The Sweet Thing about Bitters

Why we need them back in our Diet

Bitter flavors tend to deliver the strongest response by the body. Many of us even react  with a shudder when something bitter hits our tongue. Our tongue is loaded with taste receptors designed to analyze the nutrients in food, including those called T2Rs which detect the bitter taste. When these receptors in your mouth are stimulated, a cascade of nerve signals reaches areas in the brain which prepare a plan of action for how the body should respond.

Information travels to our salivary glands, stomach, pancreas, liver and gallbladder, encouraging the production and release of digestive juices and enzymes. This obviously has beneficial effects, helping your body fully go into digestion mode and make more of its own digestive enzymes thus increasing your ability to get more nutrients from the food you eat. This means not only more saliva breaking down your food in the mouth, but also better breakdown of proteins in the stomach from the proper amount of stomach acid, restored regulation of muscles closing off the acid in your stomach, good breakdown of all foods by your pancreatic enzymes, and better-lubricated bowel movements from proper bile flow. Eventually, the tissues in your gut may be restored, so no more leaky gut!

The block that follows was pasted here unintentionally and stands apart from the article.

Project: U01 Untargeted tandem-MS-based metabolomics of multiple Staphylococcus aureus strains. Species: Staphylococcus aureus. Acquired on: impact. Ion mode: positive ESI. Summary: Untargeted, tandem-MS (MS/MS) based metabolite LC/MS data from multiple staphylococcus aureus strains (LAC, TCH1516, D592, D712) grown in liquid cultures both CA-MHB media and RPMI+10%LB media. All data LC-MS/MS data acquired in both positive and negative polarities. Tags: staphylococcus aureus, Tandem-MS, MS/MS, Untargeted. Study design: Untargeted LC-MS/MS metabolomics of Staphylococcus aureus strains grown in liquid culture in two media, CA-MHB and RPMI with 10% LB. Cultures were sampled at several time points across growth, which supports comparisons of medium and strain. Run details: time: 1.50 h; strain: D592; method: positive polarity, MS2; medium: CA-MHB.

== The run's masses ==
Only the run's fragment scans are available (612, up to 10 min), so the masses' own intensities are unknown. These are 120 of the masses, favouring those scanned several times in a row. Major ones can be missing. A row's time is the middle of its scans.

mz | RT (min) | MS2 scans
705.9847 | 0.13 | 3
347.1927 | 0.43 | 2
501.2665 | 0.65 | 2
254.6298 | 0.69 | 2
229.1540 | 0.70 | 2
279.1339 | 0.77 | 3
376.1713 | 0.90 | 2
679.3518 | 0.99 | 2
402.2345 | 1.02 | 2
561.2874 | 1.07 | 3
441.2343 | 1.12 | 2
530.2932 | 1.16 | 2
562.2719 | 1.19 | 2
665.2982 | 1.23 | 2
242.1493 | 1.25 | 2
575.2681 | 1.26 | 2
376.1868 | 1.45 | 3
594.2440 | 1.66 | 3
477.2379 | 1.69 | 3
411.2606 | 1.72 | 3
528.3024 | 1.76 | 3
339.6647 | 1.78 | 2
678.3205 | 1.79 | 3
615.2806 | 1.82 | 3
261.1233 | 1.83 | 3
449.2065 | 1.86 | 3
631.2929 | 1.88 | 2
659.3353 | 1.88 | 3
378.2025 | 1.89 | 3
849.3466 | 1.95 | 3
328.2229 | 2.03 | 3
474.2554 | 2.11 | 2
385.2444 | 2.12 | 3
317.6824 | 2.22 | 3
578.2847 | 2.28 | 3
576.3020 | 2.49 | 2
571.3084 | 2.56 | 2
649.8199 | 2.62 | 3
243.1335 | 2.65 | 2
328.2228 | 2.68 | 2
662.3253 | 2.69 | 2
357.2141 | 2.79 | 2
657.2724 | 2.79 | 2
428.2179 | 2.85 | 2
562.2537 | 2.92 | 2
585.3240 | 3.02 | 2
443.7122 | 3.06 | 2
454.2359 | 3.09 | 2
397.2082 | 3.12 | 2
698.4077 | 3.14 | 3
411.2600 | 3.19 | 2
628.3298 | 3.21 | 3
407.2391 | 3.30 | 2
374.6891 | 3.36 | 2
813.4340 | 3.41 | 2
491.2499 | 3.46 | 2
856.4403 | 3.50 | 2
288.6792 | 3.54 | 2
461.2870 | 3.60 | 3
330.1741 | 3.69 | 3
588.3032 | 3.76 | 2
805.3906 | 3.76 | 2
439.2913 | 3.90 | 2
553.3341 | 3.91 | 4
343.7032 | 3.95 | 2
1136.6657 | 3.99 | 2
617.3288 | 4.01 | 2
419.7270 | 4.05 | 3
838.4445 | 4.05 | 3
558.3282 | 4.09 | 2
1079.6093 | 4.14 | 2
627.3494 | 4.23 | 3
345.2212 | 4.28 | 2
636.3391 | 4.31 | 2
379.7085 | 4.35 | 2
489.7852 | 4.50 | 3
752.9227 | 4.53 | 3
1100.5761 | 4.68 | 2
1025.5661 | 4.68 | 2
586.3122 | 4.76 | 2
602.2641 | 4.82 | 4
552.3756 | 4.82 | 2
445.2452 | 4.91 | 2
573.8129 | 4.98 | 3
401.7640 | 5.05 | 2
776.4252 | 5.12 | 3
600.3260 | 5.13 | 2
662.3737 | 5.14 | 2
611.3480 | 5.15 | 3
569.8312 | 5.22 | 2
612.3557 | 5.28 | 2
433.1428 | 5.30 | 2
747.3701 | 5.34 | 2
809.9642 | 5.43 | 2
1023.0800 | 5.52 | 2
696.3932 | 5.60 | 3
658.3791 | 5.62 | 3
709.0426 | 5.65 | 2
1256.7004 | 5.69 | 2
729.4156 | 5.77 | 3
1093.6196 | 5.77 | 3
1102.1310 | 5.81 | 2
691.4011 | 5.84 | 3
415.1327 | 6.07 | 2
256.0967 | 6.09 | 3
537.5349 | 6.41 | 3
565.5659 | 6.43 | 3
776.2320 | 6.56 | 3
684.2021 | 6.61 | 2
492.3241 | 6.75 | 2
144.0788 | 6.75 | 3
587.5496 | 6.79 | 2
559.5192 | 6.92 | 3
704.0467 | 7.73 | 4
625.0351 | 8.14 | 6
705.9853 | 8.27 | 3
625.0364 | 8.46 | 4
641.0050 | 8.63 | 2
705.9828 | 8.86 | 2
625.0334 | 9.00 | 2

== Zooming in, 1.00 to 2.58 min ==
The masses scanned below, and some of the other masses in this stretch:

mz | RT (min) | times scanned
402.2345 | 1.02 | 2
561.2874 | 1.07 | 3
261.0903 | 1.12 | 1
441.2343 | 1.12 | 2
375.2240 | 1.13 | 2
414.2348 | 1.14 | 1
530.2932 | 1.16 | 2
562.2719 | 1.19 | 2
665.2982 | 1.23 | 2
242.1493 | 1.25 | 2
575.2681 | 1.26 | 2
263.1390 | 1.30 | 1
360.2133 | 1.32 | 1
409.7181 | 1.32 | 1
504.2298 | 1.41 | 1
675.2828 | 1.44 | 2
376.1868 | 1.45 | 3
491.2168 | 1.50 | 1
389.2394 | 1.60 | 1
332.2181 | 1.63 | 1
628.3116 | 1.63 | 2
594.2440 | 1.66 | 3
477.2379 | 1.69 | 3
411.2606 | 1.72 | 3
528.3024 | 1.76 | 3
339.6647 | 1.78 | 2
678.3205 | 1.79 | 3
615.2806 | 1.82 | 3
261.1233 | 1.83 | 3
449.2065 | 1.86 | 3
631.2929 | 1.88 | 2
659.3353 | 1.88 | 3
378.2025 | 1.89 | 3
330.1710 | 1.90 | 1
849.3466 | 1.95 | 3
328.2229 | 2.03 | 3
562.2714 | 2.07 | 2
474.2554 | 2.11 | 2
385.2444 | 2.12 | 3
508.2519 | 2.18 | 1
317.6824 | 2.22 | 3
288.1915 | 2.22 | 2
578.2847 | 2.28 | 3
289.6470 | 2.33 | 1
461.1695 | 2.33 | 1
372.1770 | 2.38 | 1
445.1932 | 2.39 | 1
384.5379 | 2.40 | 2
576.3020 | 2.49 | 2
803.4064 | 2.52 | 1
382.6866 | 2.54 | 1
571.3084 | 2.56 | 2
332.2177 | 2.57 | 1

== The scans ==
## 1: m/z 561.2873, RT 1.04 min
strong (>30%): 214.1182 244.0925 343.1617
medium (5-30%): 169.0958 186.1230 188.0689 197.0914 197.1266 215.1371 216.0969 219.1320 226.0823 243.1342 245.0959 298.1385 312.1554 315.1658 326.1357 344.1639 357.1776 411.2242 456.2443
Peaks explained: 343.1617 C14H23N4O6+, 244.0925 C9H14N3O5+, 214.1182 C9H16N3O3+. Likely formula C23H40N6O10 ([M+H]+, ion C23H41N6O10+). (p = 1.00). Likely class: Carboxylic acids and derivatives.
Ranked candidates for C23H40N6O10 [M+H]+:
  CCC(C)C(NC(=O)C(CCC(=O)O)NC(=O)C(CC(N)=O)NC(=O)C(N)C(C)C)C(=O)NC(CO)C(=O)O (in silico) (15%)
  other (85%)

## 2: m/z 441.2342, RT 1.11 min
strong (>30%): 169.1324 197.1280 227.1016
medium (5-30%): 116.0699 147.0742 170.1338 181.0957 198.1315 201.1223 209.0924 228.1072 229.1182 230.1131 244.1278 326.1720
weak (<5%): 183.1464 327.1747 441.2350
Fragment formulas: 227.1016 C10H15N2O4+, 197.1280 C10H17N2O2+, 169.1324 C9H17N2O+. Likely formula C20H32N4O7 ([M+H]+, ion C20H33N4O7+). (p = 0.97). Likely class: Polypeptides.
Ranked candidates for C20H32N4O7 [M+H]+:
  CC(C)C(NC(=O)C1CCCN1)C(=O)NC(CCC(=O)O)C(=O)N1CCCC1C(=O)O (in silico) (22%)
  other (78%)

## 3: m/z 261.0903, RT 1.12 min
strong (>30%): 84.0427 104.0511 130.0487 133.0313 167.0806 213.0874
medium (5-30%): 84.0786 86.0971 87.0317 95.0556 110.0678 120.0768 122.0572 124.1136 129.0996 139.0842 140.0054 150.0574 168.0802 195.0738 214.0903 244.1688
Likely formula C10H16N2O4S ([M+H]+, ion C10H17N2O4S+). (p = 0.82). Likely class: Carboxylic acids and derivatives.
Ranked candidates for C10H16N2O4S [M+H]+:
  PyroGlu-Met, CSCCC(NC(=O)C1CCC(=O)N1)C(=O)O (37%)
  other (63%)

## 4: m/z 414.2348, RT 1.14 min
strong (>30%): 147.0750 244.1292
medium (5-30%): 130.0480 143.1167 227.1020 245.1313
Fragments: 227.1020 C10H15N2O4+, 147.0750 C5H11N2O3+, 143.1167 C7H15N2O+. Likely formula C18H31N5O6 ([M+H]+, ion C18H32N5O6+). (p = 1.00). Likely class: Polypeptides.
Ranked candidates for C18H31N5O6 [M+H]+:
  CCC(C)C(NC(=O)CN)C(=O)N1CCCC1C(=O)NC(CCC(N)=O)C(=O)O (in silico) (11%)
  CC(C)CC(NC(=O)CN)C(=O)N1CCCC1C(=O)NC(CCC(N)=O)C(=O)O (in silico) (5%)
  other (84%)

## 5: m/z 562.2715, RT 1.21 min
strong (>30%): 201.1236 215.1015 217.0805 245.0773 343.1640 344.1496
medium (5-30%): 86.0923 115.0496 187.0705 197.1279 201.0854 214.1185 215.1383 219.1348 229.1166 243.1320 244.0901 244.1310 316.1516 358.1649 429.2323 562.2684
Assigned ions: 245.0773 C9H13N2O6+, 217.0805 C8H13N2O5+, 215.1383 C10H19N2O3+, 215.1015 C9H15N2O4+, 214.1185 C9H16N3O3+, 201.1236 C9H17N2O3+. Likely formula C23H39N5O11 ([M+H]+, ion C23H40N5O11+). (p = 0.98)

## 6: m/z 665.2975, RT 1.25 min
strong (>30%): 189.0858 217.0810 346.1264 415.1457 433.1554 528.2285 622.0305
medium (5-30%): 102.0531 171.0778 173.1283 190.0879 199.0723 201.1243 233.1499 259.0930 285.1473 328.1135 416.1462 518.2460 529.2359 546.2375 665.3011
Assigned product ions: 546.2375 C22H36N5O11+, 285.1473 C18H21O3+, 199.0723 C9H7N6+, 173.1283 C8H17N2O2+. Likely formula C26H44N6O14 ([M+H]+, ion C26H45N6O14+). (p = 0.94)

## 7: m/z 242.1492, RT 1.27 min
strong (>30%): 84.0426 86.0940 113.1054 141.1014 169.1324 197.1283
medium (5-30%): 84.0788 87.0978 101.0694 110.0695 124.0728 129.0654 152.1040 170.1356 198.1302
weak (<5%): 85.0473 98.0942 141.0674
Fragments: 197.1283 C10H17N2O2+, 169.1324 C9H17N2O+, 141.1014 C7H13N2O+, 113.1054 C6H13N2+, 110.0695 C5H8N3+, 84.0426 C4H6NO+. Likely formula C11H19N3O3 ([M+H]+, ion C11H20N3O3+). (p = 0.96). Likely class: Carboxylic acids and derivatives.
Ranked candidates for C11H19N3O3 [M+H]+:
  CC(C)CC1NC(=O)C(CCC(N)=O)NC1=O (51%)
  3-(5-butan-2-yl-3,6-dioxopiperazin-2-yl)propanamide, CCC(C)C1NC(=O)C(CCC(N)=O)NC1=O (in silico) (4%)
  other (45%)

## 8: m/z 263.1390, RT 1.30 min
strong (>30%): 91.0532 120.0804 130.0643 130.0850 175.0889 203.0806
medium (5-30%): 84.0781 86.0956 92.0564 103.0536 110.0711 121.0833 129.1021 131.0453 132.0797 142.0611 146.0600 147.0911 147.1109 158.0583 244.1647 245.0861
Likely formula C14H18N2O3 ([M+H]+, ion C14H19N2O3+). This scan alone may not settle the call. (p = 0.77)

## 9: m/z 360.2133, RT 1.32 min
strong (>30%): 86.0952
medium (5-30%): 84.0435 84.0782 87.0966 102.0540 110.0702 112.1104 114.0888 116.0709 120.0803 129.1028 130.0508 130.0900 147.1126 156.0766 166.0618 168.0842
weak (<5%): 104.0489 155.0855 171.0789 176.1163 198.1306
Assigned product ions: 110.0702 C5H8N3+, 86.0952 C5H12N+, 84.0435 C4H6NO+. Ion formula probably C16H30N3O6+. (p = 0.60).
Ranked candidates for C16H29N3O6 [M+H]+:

Down along the gut, we find more T2Rs. Here, when stimulated by bitter compounds, cells studded with T2Rs directly stimulate tissues to secrete hormones into our bloodstream that contribute to feelings of fullness and satiety*. In fact, feeling satisfied though eating less is a huge benefit from including bitters in your lifestyle. This also tends to curb the cravings for carbs.

In nature most sweet things have had a bitter component balancing the metabolic reaction to sugars. Think wild apples and oranges, concord grapes, carrots that aren’t orange-colored, unrefined stevia and licorice. The problem is that in the last 100 years or so, agricultural companies have hybridized crops to breed the bitterness out of our foods to make them sell better. Also, food processing companies routinely reduce any bitterness, and add excess sugars and salt, substituting these more acceptable flavors.

Adding bitters back into our life can aid our digestion and elimination, lessen heartburn and nausea, restore the leaky gut, and help break the hold sugars and carbs have on our lives.

 

 

 

 

 

How best to add Bitters to your Diet